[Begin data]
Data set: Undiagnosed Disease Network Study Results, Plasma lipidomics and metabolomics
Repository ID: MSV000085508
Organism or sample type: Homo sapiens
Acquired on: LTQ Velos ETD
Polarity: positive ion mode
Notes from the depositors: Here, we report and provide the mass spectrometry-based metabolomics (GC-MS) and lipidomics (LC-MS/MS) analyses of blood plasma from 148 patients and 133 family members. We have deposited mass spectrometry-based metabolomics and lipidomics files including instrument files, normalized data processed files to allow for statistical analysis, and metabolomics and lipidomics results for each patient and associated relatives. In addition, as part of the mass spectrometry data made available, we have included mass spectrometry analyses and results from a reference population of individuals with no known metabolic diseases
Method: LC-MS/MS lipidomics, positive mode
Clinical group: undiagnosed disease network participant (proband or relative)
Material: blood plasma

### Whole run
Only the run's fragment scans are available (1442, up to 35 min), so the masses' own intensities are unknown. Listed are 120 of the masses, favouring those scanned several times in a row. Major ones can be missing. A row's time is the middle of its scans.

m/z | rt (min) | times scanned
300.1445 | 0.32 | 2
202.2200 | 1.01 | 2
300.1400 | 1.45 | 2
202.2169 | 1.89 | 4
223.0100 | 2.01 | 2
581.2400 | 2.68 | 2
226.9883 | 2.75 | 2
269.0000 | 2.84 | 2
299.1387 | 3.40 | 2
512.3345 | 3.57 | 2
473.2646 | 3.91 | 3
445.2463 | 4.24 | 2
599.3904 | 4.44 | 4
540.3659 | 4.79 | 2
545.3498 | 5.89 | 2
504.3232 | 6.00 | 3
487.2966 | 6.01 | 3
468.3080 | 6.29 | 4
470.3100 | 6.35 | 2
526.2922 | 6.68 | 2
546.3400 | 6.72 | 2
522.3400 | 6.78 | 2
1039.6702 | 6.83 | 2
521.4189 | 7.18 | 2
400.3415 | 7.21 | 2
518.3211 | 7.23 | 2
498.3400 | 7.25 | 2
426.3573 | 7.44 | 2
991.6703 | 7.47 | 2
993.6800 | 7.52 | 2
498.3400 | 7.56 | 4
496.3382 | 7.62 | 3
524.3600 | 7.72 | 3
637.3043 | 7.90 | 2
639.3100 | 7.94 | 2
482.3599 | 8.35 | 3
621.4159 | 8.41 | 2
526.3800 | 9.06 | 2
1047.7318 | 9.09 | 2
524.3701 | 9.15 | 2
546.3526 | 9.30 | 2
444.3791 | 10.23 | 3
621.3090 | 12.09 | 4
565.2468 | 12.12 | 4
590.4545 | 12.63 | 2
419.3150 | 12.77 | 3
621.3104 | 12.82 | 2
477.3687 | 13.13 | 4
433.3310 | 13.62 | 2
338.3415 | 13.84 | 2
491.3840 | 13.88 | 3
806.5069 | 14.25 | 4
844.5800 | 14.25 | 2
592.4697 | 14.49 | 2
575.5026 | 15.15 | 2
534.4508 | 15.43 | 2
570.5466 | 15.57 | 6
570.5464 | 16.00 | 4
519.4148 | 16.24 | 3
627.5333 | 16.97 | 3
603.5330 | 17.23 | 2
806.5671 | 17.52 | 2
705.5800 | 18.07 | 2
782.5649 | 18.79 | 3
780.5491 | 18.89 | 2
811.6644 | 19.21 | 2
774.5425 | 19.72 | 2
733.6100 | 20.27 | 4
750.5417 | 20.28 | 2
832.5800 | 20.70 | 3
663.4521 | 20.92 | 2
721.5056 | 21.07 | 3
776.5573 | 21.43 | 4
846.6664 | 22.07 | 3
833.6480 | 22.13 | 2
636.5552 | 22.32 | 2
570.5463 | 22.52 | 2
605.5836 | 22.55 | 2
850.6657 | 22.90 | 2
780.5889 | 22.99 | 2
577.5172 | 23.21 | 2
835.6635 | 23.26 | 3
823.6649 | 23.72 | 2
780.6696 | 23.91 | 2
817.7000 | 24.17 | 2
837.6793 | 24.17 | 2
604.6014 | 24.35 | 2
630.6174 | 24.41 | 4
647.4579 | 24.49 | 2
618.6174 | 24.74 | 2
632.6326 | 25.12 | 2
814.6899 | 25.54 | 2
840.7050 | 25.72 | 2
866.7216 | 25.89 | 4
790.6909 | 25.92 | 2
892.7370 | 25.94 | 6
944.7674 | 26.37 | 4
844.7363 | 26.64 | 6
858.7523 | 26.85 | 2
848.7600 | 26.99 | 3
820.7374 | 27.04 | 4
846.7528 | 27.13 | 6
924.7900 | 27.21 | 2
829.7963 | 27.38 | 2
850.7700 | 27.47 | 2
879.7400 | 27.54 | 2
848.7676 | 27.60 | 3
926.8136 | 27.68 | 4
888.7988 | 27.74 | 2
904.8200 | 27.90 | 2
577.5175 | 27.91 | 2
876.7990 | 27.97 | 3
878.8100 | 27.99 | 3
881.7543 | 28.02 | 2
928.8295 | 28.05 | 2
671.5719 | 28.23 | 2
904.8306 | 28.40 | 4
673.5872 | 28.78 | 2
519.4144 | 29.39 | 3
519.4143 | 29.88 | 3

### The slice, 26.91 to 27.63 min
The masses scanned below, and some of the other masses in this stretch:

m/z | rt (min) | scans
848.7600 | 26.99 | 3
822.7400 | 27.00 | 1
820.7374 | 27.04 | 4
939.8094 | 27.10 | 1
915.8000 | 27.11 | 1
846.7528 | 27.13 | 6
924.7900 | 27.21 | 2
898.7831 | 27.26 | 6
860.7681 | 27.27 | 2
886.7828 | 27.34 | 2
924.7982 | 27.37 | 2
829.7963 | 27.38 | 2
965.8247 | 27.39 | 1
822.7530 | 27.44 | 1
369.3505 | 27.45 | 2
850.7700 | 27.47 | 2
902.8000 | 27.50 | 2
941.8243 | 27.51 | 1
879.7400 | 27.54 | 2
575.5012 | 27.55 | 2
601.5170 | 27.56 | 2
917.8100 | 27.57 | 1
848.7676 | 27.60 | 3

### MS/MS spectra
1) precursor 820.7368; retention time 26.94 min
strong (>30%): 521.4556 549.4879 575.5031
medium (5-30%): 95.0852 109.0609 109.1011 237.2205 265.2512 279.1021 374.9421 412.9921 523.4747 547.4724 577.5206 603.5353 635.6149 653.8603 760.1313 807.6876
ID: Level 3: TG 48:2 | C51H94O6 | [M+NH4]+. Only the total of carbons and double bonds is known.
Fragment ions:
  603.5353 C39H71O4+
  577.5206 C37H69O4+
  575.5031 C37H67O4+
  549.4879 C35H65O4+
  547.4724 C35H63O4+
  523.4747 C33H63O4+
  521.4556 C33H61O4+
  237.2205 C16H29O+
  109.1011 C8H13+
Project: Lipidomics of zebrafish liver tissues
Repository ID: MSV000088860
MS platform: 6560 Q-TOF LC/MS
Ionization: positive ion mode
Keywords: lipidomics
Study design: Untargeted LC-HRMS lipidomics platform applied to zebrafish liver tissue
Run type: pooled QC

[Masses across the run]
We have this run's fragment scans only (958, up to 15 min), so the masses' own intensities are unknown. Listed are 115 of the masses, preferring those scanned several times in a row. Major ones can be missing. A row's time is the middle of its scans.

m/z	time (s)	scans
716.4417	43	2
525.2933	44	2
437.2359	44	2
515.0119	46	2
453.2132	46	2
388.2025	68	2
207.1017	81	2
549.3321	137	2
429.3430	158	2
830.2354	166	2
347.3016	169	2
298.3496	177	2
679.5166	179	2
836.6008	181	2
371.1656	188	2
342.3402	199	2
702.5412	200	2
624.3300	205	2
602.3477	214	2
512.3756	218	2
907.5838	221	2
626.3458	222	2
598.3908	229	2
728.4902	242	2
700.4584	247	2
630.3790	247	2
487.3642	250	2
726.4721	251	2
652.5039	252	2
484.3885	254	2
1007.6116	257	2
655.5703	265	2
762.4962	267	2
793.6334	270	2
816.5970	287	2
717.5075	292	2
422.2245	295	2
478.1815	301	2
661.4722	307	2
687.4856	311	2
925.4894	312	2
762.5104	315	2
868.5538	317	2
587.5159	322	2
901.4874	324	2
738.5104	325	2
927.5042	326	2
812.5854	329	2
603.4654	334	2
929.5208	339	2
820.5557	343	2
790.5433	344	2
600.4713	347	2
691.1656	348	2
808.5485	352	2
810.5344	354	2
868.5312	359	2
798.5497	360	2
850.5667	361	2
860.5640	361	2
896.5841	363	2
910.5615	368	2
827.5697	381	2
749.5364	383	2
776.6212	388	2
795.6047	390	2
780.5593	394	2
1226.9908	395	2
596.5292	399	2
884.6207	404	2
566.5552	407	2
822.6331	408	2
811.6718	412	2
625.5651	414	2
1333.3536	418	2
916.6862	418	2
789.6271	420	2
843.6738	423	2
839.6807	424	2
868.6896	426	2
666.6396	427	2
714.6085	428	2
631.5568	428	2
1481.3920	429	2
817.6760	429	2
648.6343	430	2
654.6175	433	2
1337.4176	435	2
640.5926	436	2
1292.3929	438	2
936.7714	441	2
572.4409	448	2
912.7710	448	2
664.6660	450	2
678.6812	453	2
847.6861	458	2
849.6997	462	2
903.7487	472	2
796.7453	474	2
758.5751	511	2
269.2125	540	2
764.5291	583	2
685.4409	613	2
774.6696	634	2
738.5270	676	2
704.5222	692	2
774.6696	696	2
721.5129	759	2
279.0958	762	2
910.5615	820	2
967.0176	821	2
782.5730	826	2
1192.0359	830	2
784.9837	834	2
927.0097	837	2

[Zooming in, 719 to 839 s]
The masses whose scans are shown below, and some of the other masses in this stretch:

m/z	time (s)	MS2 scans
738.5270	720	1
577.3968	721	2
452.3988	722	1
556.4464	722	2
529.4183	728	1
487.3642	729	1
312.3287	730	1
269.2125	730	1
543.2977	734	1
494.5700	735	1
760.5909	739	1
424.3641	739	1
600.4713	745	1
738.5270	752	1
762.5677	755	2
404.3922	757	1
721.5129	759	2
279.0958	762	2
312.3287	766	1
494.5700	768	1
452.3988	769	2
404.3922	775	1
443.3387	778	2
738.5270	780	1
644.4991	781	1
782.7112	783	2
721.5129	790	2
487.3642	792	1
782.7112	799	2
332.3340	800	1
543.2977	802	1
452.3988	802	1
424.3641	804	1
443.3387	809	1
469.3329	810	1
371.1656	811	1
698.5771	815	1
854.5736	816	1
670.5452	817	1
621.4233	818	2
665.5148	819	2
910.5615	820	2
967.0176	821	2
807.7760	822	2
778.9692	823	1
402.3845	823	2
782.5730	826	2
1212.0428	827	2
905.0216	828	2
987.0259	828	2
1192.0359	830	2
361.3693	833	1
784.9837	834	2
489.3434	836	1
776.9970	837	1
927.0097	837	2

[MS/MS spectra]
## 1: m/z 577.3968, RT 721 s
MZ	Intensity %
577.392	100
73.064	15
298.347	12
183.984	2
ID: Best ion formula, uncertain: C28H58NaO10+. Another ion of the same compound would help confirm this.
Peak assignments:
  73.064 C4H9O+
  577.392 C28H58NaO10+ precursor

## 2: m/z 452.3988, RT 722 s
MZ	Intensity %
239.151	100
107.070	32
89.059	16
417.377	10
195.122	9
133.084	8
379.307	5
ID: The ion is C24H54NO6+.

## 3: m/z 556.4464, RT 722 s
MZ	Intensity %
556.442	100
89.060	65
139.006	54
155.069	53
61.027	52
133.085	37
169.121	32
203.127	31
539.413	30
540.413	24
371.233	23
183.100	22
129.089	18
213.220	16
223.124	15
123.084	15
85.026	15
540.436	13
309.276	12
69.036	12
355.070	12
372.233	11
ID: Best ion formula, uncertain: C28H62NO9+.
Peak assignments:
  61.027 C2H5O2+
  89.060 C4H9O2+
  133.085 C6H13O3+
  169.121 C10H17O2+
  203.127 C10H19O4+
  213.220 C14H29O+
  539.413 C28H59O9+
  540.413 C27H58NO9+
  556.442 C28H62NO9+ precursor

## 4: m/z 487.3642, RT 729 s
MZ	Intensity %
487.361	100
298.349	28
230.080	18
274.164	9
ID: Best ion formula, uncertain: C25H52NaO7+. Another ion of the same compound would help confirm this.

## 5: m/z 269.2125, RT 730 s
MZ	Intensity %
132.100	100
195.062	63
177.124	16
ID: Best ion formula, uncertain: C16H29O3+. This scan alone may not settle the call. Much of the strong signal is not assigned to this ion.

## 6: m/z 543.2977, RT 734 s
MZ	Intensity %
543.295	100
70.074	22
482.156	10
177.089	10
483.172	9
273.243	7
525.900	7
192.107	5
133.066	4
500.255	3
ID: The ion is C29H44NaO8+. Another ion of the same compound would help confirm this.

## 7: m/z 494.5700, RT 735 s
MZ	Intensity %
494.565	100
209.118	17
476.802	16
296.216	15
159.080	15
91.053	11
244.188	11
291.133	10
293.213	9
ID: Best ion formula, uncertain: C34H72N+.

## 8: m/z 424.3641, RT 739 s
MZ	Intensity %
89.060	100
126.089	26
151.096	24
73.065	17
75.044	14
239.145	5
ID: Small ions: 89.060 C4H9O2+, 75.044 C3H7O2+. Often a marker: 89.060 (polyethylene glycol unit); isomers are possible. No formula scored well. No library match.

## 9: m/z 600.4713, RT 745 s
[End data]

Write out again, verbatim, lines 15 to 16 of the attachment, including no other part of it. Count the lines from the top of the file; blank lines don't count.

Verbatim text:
300.1400 | 1.45 | 2
202.2169 | 1.89 | 4